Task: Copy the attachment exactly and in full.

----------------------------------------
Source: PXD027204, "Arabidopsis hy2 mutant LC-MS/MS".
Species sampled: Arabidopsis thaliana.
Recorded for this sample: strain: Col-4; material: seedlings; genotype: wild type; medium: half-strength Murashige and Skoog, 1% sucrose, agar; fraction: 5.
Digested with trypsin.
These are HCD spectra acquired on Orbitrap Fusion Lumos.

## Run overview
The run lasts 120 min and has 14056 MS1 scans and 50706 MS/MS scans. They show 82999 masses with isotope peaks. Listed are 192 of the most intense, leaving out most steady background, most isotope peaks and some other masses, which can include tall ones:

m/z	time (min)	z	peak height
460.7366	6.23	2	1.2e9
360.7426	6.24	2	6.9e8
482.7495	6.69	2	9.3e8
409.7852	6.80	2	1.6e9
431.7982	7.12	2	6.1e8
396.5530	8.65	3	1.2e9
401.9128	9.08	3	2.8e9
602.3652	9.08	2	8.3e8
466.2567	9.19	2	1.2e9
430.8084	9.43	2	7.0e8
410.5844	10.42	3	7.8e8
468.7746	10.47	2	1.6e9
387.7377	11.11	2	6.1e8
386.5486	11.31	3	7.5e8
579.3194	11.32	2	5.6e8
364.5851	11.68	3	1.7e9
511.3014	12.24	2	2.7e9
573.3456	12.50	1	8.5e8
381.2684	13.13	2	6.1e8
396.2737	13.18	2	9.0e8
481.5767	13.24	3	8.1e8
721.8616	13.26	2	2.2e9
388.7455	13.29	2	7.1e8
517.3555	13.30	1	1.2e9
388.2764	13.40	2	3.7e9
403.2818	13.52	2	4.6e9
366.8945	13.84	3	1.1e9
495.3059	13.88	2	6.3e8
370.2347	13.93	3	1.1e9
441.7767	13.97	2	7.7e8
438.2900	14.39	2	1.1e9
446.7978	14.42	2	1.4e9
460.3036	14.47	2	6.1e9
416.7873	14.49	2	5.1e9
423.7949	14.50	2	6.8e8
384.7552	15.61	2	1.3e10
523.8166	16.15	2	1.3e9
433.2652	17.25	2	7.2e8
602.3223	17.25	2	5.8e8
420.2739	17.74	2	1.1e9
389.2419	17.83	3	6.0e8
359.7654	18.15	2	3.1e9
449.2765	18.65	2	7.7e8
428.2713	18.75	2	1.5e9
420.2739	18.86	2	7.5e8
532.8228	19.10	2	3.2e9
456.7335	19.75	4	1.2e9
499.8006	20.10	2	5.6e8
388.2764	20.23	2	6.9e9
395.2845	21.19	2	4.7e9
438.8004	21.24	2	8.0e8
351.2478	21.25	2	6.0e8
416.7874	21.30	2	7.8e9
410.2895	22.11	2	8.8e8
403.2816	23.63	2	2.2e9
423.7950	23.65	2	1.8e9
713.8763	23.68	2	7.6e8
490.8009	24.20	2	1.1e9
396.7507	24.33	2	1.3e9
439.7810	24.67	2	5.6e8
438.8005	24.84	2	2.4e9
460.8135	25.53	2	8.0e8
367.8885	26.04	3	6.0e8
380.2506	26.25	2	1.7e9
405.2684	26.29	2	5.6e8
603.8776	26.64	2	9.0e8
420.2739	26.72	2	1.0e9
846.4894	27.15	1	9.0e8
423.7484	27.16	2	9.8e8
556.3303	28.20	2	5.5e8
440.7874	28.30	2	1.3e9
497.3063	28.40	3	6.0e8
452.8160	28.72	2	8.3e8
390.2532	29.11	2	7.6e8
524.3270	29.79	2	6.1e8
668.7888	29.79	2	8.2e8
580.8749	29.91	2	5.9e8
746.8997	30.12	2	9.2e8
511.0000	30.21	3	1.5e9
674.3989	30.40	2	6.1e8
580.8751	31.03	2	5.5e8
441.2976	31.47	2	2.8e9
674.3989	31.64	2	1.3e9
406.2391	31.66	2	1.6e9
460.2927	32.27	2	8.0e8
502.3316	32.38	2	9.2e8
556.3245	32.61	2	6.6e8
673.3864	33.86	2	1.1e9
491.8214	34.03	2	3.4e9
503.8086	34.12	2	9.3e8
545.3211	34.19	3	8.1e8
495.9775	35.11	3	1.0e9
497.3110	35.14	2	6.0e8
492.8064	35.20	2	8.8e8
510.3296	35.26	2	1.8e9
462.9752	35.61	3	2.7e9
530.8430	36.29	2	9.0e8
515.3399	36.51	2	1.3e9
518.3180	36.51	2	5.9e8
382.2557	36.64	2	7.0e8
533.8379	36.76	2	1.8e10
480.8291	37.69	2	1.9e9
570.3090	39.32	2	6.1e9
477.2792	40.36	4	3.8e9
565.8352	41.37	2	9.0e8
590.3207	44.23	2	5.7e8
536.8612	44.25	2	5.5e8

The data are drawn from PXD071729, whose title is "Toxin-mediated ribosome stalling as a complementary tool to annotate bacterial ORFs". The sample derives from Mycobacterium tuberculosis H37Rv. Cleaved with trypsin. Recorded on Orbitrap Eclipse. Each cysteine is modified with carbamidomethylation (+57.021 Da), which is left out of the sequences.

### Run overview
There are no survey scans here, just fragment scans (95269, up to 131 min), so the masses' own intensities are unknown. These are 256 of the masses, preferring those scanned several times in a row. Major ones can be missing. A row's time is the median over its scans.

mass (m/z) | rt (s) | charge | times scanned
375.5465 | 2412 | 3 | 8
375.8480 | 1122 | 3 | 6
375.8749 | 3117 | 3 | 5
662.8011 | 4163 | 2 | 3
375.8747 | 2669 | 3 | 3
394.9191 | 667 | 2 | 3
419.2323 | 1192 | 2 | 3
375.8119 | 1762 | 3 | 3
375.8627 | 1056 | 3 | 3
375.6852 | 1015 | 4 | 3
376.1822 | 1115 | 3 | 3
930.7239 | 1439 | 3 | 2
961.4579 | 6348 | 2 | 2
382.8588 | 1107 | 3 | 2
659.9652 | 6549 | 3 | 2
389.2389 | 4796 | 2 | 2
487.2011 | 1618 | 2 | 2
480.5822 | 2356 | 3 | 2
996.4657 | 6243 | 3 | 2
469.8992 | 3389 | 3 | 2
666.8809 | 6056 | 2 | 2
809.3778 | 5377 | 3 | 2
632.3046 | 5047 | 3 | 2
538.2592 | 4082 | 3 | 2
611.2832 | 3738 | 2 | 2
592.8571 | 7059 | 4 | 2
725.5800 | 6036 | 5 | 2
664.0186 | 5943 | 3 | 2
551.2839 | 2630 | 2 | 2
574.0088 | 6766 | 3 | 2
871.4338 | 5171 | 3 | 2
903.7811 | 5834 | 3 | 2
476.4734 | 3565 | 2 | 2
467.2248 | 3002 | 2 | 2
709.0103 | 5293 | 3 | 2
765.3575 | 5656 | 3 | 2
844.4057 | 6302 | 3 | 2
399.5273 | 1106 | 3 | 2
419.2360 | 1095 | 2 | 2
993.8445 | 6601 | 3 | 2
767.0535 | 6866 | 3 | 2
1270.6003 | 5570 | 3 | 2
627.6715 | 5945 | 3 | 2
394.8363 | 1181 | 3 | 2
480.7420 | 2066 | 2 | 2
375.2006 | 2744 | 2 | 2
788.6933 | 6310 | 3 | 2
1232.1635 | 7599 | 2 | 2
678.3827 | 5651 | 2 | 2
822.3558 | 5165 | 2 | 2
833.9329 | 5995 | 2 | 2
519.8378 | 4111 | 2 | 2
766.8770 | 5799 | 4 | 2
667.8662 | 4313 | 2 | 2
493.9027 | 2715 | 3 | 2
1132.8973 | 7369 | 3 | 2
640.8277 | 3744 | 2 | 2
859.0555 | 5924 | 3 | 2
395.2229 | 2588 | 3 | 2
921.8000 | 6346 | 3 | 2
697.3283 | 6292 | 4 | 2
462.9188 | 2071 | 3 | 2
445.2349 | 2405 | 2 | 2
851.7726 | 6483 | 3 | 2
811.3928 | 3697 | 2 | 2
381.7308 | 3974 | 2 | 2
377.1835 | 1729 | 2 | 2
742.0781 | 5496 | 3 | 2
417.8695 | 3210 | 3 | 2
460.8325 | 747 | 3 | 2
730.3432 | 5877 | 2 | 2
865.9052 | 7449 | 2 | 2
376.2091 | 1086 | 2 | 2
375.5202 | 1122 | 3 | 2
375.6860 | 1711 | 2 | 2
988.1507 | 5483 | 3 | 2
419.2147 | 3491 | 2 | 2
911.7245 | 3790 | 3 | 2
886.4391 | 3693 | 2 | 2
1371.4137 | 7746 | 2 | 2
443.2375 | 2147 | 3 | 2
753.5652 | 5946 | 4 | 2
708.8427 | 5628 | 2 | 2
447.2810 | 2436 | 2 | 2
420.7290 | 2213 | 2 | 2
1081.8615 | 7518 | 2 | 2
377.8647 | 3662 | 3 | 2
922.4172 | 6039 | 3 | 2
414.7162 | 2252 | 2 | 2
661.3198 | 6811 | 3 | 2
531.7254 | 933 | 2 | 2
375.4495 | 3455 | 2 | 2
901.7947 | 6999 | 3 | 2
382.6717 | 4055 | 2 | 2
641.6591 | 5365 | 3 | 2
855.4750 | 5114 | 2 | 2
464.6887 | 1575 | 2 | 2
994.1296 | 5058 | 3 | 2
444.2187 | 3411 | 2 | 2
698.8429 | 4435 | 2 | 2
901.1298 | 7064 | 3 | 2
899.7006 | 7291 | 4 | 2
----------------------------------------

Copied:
Source: PXD027204, "Arabidopsis hy2 mutant LC-MS/MS".
Species sampled: Arabidopsis thaliana.
Recorded for this sample: strain: Col-4; material: seedlings; genotype: wild type; medium: half-strength Murashige and Skoog, 1% sucrose, agar; fraction: 5.
Digested with trypsin.
These are HCD spectra acquired on Orbitrap Fusion Lumos.

## Run overview
The run lasts 120 min and has 14056 MS1 scans and 50706 MS/MS scans. They show 82999 masses with isotope peaks. Listed are 192 of the most intense, leaving out most steady background, most isotope peaks and some other masses, which can include tall ones:

m/z	time (min)	z	peak height
460.7366	6.23	2	1.2e9
360.7426	6.24	2	6.9e8
482.7495	6.69	2	9.3e8
409.7852	6.80	2	1.6e9
431.7982	7.12	2	6.1e8
396.5530	8.65	3	1.2e9
401.9128	9.08	3	2.8e9
602.3652	9.08	2	8.3e8
466.2567	9.19	2	1.2e9
430.8084	9.43	2	7.0e8
410.5844	10.42	3	7.8e8
468.7746	10.47	2	1.6e9
387.7377	11.11	2	6.1e8
386.5486	11.31	3	7.5e8
579.3194	11.32	2	5.6e8
364.5851	11.68	3	1.7e9
511.3014	12.24	2	2.7e9
573.3456	12.50	1	8.5e8
381.2684	13.13	2	6.1e8
396.2737	13.18	2	9.0e8
481.5767	13.24	3	8.1e8
721.8616	13.26	2	2.2e9
388.7455	13.29	2	7.1e8
517.3555	13.30	1	1.2e9
388.2764	13.40	2	3.7e9
403.2818	13.52	2	4.6e9
366.8945	13.84	3	1.1e9
495.3059	13.88	2	6.3e8
370.2347	13.93	3	1.1e9
441.7767	13.97	2	7.7e8
438.2900	14.39	2	1.1e9
446.7978	14.42	2	1.4e9
460.3036	14.47	2	6.1e9
416.7873	14.49	2	5.1e9
423.7949	14.50	2	6.8e8
384.7552	15.61	2	1.3e10
523.8166	16.15	2	1.3e9
433.2652	17.25	2	7.2e8
602.3223	17.25	2	5.8e8
420.2739	17.74	2	1.1e9
389.2419	17.83	3	6.0e8
359.7654	18.15	2	3.1e9
449.2765	18.65	2	7.7e8
428.2713	18.75	2	1.5e9
420.2739	18.86	2	7.5e8
532.8228	19.10	2	3.2e9
456.7335	19.75	4	1.2e9
499.8006	20.10	2	5.6e8
388.2764	20.23	2	6.9e9
395.2845	21.19	2	4.7e9
438.8004	21.24	2	8.0e8
351.2478	21.25	2	6.0e8
416.7874	21.30	2	7.8e9
410.2895	22.11	2	8.8e8
403.2816	23.63	2	2.2e9
423.7950	23.65	2	1.8e9
713.8763	23.68	2	7.6e8
490.8009	24.20	2	1.1e9
396.7507	24.33	2	1.3e9
439.7810	24.67	2	5.6e8
438.8005	24.84	2	2.4e9
460.8135	25.53	2	8.0e8
367.8885	26.04	3	6.0e8
380.2506	26.25	2	1.7e9
405.2684	26.29	2	5.6e8
603.8776	26.64	2	9.0e8
420.2739	26.72	2	1.0e9
846.4894	27.15	1	9.0e8
423.7484	27.16	2	9.8e8
556.3303	28.20	2	5.5e8
440.7874	28.30	2	1.3e9
497.3063	28.40	3	6.0e8
452.8160	28.72	2	8.3e8
390.2532	29.11	2	7.6e8
524.3270	29.79	2	6.1e8
668.7888	29.79	2	8.2e8
580.8749	29.91	2	5.9e8
746.8997	30.12	2	9.2e8
511.0000	30.21	3	1.5e9
674.3989	30.40	2	6.1e8
580.8751	31.03	2	5.5e8
441.2976	31.47	2	2.8e9
674.3989	31.64	2	1.3e9
406.2391	31.66	2	1.6e9
460.2927	32.27	2	8.0e8
502.3316	32.38	2	9.2e8
556.3245	32.61	2	6.6e8
673.3864	33.86	2	1.1e9
491.8214	34.03	2	3.4e9
503.8086	34.12	2	9.3e8
545.3211	34.19	3	8.1e8
495.9775	35.11	3	1.0e9
497.3110	35.14	2	6.0e8
492.8064	35.20	2	8.8e8
510.3296	35.26	2	1.8e9
462.9752	35.61	3	2.7e9
530.8430	36.29	2	9.0e8
515.3399	36.51	2	1.3e9
518.3180	36.51	2	5.9e8
382.2557	36.64	2	7.0e8
533.8379	36.76	2	1.8e10
480.8291	37.69	2	1.9e9
570.3090	39.32	2	6.1e9
477.2792	40.36	4	3.8e9
565.8352	41.37	2	9.0e8
590.3207	44.23	2	5.7e8
536.8612	44.25	2	5.5e8

The data are drawn from PXD071729, whose title is "Toxin-mediated ribosome stalling as a complementary tool to annotate bacterial ORFs". The sample derives from Mycobacterium tuberculosis H37Rv. Cleaved with trypsin. Recorded on Orbitrap Eclipse. Each cysteine is modified with carbamidomethylation (+57.021 Da), which is left out of the sequences.

### Run overview
There are no survey scans here, just fragment scans (95269, up to 131 min), so the masses' own intensities are unknown. These are 256 of the masses, preferring those scanned several times in a row. Major ones can be missing. A row's time is the median over its scans.

mass (m/z) | rt (s) | charge | times scanned
375.5465 | 2412 | 3 | 8
375.8480 | 1122 | 3 | 6
375.8749 | 3117 | 3 | 5
662.8011 | 4163 | 2 | 3
375.8747 | 2669 | 3 | 3
394.9191 | 667 | 2 | 3
419.2323 | 1192 | 2 | 3
375.8119 | 1762 | 3 | 3
375.8627 | 1056 | 3 | 3
375.6852 | 1015 | 4 | 3
376.1822 | 1115 | 3 | 3
930.7239 | 1439 | 3 | 2
961.4579 | 6348 | 2 | 2
382.8588 | 1107 | 3 | 2
659.9652 | 6549 | 3 | 2
389.2389 | 4796 | 2 | 2
487.2011 | 1618 | 2 | 2
480.5822 | 2356 | 3 | 2
996.4657 | 6243 | 3 | 2
469.8992 | 3389 | 3 | 2
666.8809 | 6056 | 2 | 2
809.3778 | 5377 | 3 | 2
632.3046 | 5047 | 3 | 2
538.2592 | 4082 | 3 | 2
611.2832 | 3738 | 2 | 2
592.8571 | 7059 | 4 | 2
725.5800 | 6036 | 5 | 2
664.0186 | 5943 | 3 | 2
551.2839 | 2630 | 2 | 2
574.0088 | 6766 | 3 | 2
871.4338 | 5171 | 3 | 2
903.7811 | 5834 | 3 | 2
476.4734 | 3565 | 2 | 2
467.2248 | 3002 | 2 | 2
709.0103 | 5293 | 3 | 2
765.3575 | 5656 | 3 | 2
844.4057 | 6302 | 3 | 2
399.5273 | 1106 | 3 | 2
419.2360 | 1095 | 2 | 2
993.8445 | 6601 | 3 | 2
767.0535 | 6866 | 3 | 2
1270.6003 | 5570 | 3 | 2
627.6715 | 5945 | 3 | 2
394.8363 | 1181 | 3 | 2
480.7420 | 2066 | 2 | 2
375.2006 | 2744 | 2 | 2
788.6933 | 6310 | 3 | 2
1232.1635 | 7599 | 2 | 2
678.3827 | 5651 | 2 | 2
822.3558 | 5165 | 2 | 2
833.9329 | 5995 | 2 | 2
519.8378 | 4111 | 2 | 2
766.8770 | 5799 | 4 | 2
667.8662 | 4313 | 2 | 2
493.9027 | 2715 | 3 | 2
1132.8973 | 7369 | 3 | 2
640.8277 | 3744 | 2 | 2
859.0555 | 5924 | 3 | 2
395.2229 | 2588 | 3 | 2
921.8000 | 6346 | 3 | 2
697.3283 | 6292 | 4 | 2
462.9188 | 2071 | 3 | 2
445.2349 | 2405 | 2 | 2
851.7726 | 6483 | 3 | 2
811.3928 | 3697 | 2 | 2
381.7308 | 3974 | 2 | 2
377.1835 | 1729 | 2 | 2
742.0781 | 5496 | 3 | 2
417.8695 | 3210 | 3 | 2
460.8325 | 747 | 3 | 2
730.3432 | 5877 | 2 | 2
865.9052 | 7449 | 2 | 2
376.2091 | 1086 | 2 | 2
375.5202 | 1122 | 3 | 2
375.6860 | 1711 | 2 | 2
988.1507 | 5483 | 3 | 2
419.2147 | 3491 | 2 | 2
911.7245 | 3790 | 3 | 2
886.4391 | 3693 | 2 | 2
1371.4137 | 7746 | 2 | 2
443.2375 | 2147 | 3 | 2
753.5652 | 5946 | 4 | 2
708.8427 | 5628 | 2 | 2
447.2810 | 2436 | 2 | 2
420.7290 | 2213 | 2 | 2
1081.8615 | 7518 | 2 | 2
377.8647 | 3662 | 3 | 2
922.4172 | 6039 | 3 | 2
414.7162 | 2252 | 2 | 2
661.3198 | 6811 | 3 | 2
531.7254 | 933 | 2 | 2
375.4495 | 3455 | 2 | 2
901.7947 | 6999 | 3 | 2
382.6717 | 4055 | 2 | 2
641.6591 | 5365 | 3 | 2
855.4750 | 5114 | 2 | 2
464.6887 | 1575 | 2 | 2
994.1296 | 5058 | 3 | 2
444.2187 | 3411 | 2 | 2
698.8429 | 4435 | 2 | 2
901.1298 | 7064 | 3 | 2
899.7006 | 7291 | 4 | 2